A Semester in Review

Hello internet people. I know what you’re thinking: It’s been AGES, we thought you’d DIED. And I know. It’s been a lengthy absence, especially after my being so consistent for so very long. But I have excuses! Honest!

I have a very long list of them, if you care to hear. I’m very good at making excuses. I’m a college student, after all. Excuse making is practically an olympic sport in our situation and frankly, I’d have to say I’m a gold medalist. But! I haven’t been just sitting around whining that it’s too cold in the apartment or I’m too tired or things are stupid or I have work in 3 hours so better not move. This has actually been a pretty eventful semester.

Exhibit A: My flirtation with Buddhism. Yes, I’m aware one probably isn’t supposed to describe their relationship with a religion as flirtatious, but frankly when it comes to religion I’ve always been a little bit aloof. I prefer a little light, joking interest to serious commitment. But in the course of my studies this semester and came across Buddhism, which is in fact not at all what I’d always conceived it to be. It turns out Evansville has a sangha, and my friend Gina and I went and had a couple of meetings with a lovely man there by the name of John. I’ve got a few books on my shelf and I’ve spent a decent amount of time squatting on a mat attempting to mediate. If we’re sticking with the dating metaphor, Buddhism hasn’t moved in permanently just yet, but it’s definitely got a drawer and an extra toothbrush at my place.

Exhibit B: Internships, internships, internships. My school is about the greatest place for me to be, honestly. I started the semester panicking that I’d never find a darn thing that looked even remotely like an internship. And then, in the course of a single semester, I landed TWO. Between the Student Writers of Indiana program here at UE, (abbreviated SWIP) and the internship course I’ll be taking with one of my favorite professors next semester (which is, sadly, largely about Hemingway) I went from no hope to ALL THE INTERNSHIPS! Well. Maybe not all. But a decent number. Anyway, I’m sure you’ll hear all about my experiences next semester when they finally unleash me on an unsuspecting classroom of middle or high school students and let me prattle on for approximately an hour about writing. And I’m positive you’ll hear me moan about Hemingway. Because, well, he’s Hemingway. Not exactly my cup of tea. Or in his case, scotch followed by whiskey followed by about ten beers.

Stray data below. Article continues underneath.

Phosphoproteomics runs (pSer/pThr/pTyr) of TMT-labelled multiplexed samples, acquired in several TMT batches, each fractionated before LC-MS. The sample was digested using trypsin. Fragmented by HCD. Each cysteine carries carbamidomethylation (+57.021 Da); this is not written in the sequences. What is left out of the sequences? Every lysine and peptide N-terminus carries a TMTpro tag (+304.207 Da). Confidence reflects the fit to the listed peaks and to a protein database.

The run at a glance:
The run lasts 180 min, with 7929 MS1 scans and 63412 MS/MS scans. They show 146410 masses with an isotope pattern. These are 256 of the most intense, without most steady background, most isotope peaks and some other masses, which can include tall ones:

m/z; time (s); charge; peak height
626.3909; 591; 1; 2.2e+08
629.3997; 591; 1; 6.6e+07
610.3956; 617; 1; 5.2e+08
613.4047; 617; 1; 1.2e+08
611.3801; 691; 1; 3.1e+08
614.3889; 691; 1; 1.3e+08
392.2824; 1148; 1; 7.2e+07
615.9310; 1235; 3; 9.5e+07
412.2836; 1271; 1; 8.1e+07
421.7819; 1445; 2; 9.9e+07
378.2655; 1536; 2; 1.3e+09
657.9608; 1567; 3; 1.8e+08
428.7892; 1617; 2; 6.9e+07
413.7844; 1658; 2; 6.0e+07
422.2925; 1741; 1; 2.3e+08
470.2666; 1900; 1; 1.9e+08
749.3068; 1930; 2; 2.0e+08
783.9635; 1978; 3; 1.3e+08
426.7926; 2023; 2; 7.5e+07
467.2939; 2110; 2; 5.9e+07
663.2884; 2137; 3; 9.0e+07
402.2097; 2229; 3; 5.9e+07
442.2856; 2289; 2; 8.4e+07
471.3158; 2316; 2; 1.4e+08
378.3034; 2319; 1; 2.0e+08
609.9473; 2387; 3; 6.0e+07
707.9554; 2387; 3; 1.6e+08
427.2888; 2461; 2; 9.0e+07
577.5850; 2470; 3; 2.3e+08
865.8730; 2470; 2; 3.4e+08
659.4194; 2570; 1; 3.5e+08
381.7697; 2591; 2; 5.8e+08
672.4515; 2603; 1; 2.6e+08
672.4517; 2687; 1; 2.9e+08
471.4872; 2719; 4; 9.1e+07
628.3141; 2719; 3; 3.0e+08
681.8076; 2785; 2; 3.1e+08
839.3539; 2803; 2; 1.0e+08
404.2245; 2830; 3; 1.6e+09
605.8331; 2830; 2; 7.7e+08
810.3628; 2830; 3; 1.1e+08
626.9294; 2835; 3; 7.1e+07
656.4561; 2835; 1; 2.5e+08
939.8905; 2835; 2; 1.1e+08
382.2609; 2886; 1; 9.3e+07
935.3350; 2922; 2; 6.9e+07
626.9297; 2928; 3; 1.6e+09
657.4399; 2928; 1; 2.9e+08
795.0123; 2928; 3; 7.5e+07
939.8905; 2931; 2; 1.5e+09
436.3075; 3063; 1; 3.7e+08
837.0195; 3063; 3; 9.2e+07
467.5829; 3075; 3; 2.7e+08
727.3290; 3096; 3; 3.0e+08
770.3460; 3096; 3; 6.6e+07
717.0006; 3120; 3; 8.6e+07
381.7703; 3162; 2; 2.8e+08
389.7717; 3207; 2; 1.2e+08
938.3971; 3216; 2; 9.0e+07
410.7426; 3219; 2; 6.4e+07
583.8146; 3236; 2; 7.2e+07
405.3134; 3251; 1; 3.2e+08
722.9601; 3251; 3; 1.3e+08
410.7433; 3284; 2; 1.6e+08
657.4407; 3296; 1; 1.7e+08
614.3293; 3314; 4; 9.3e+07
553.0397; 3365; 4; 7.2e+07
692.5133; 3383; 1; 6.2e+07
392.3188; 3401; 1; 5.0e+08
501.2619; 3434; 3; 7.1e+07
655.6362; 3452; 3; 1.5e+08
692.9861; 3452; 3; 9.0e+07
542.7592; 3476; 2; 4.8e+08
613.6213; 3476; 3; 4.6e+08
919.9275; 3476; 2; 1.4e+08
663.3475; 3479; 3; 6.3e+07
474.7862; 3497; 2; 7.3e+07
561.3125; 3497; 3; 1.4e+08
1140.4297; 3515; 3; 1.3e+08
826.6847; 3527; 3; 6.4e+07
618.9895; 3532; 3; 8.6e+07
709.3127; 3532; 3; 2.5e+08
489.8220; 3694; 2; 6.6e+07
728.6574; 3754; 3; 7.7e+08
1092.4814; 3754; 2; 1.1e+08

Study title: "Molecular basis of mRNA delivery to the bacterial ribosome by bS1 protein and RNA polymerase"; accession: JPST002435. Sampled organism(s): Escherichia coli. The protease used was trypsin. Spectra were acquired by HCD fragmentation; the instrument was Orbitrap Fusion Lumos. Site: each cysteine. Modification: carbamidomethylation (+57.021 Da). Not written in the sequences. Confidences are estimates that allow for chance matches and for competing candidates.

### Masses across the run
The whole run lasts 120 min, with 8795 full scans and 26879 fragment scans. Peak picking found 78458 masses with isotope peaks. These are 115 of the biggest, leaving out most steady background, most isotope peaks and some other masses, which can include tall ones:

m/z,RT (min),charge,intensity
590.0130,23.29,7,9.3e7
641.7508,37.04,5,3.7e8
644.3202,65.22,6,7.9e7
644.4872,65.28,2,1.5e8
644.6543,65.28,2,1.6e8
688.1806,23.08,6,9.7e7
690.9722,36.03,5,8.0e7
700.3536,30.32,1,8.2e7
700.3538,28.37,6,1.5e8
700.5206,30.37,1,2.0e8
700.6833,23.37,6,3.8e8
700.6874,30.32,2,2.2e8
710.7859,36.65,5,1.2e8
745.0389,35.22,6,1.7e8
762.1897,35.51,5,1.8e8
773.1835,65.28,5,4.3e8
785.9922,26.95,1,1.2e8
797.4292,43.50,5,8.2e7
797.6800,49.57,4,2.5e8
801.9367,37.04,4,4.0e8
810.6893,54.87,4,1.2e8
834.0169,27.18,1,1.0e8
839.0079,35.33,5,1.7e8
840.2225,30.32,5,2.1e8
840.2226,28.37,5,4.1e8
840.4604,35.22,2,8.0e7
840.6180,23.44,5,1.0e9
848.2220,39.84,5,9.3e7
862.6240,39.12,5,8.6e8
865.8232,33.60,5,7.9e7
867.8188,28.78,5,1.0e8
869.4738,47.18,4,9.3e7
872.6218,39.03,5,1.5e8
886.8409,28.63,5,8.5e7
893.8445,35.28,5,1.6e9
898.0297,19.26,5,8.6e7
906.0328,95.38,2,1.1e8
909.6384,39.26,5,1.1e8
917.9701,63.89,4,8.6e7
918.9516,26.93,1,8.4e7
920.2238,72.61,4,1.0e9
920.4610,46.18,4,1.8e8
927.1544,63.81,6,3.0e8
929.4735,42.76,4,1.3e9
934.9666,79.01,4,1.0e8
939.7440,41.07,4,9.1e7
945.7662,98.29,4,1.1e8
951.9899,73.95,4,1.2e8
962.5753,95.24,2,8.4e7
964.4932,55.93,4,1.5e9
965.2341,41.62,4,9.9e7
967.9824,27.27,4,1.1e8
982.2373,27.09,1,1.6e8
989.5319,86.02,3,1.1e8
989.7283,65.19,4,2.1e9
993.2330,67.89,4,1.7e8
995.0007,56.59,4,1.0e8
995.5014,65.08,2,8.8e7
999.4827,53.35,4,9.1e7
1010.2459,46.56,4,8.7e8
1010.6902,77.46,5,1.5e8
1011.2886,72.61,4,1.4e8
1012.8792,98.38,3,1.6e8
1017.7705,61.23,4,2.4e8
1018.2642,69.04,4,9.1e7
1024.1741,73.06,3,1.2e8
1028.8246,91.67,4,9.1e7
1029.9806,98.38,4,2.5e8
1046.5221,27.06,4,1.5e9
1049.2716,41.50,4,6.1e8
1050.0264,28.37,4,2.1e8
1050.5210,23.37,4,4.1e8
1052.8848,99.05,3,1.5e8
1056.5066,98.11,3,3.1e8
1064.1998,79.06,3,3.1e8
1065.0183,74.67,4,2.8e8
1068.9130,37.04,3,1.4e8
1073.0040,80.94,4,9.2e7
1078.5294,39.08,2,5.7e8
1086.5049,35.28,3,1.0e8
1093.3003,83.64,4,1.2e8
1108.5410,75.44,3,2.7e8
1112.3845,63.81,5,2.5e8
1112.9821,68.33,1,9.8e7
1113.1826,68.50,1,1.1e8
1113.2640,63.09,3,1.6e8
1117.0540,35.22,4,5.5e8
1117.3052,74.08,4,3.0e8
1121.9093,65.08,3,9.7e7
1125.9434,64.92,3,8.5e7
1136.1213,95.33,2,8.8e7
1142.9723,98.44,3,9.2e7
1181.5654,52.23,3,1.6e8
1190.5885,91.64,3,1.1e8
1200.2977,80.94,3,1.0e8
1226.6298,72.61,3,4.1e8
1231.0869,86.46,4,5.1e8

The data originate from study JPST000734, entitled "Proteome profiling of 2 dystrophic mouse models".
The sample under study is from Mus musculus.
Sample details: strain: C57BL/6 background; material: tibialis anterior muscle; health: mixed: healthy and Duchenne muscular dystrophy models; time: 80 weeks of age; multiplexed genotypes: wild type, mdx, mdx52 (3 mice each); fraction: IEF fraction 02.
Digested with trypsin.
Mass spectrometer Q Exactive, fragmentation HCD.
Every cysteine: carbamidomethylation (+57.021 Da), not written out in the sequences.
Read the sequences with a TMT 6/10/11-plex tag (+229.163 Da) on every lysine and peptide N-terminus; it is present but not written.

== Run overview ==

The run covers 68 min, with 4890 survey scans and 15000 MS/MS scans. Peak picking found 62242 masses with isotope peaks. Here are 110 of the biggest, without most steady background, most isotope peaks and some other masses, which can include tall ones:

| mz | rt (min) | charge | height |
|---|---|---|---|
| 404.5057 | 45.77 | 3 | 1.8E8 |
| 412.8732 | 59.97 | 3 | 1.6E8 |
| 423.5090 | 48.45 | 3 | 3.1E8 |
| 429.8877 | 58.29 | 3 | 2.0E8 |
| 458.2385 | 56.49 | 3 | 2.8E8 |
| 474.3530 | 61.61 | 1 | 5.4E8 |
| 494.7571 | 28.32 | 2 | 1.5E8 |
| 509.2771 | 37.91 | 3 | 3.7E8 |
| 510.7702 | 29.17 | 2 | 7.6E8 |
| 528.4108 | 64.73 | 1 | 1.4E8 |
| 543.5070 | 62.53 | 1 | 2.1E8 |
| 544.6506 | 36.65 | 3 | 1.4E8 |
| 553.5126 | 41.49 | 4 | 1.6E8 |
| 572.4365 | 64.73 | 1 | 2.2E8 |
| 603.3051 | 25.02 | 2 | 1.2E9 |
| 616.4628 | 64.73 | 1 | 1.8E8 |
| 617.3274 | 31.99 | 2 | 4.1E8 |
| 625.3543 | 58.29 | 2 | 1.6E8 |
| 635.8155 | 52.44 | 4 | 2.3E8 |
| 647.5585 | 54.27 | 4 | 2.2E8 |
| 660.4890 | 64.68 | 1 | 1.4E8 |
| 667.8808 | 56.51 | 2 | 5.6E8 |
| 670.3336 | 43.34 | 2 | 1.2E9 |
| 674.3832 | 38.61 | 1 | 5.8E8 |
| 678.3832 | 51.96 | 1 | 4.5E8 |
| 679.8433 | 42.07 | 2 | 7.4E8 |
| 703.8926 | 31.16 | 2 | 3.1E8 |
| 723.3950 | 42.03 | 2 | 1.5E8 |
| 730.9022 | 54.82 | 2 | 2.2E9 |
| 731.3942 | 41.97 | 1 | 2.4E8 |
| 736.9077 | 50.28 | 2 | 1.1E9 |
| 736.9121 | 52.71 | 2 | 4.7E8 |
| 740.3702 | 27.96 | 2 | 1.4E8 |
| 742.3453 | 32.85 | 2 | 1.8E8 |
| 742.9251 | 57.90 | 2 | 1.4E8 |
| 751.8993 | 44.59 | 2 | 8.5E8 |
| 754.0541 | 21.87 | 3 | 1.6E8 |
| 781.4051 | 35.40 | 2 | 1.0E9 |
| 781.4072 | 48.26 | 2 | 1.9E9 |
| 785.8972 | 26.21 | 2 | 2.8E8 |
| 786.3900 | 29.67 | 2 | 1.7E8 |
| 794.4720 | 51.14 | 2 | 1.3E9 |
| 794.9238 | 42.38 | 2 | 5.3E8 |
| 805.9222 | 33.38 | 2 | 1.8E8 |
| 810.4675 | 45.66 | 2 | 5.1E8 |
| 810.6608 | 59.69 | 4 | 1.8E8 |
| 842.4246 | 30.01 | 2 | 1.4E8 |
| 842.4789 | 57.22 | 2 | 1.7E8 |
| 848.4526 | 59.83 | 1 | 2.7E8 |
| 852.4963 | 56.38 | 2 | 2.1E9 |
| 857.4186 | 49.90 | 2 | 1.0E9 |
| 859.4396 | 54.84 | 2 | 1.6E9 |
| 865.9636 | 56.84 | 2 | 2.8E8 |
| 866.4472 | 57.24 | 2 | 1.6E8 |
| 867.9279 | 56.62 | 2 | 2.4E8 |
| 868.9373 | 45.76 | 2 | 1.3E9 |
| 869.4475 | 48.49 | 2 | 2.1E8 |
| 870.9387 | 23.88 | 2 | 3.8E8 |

Exhibit C: I do not, in fact, get paid to sit around writing or to be a college student (though I do now get a modest $200 a semester stipend for my work on our school’s admission blog–yay). So I’ve been working away at the same old same old job, which as we all know makes me a relatively cranky person.

Exhibit D: College is hard. Okay, it’s not THAT hard. But there’s still plenty of stuff I have to do. Like study. Write papers. Pin a thousand things on Pinterest while telling myself I’m going to start doing school work any minute now, honestly.

Anyhow, that’s my modest little list of excuses and update on all things College Student at the moment. Hope you’re all having a lovely holiday (frantic shopping) season!


This Is the Part Where I Walk in Sheepishly and Say I’m Sorry

Hello, internet people. You’ll notice that yesterday, 15 February 2012, was a day in which I broke a promise and did NOT come to you with the tales of my third day in Dublin. This is me, most earnestly saying I’m sorry. By way of apology, here’s some explanation of what I did instead: I went to Peterboro on a field trip and bought an adorable monk bear guy who I have named Cuthbald. Clearly it was a day well spent.

To make up for it, I’m doing double duty today, as those of you who know me well enough to be my Facebook friend/Twitter follower will notice I’ve posted my official Harlaxton blog about what I learned in Ireland and all of that. That’s right. This is the SECOND BLOG POST I’ve written today. If it sounds like my wrists and fingers are screaming in agony while I typed this, don’t be alarmed, they’re used to it.

And I know I said I was going to tell about our third day in Dublin in my next post, but I’m just a little burnt out on Dublin (to summarize for now, we got up, we went to the book market, which was amazing, and the food market, which was equally amazing. Then we went to look at some gorgeous cathedrals, including St. Patrick’s, and did some shopping and just general looking around. Lunch in a creperie. Very good day.) Instead, I’m going to have one of my little rants, because there’s another reason I didn’t post yesterday.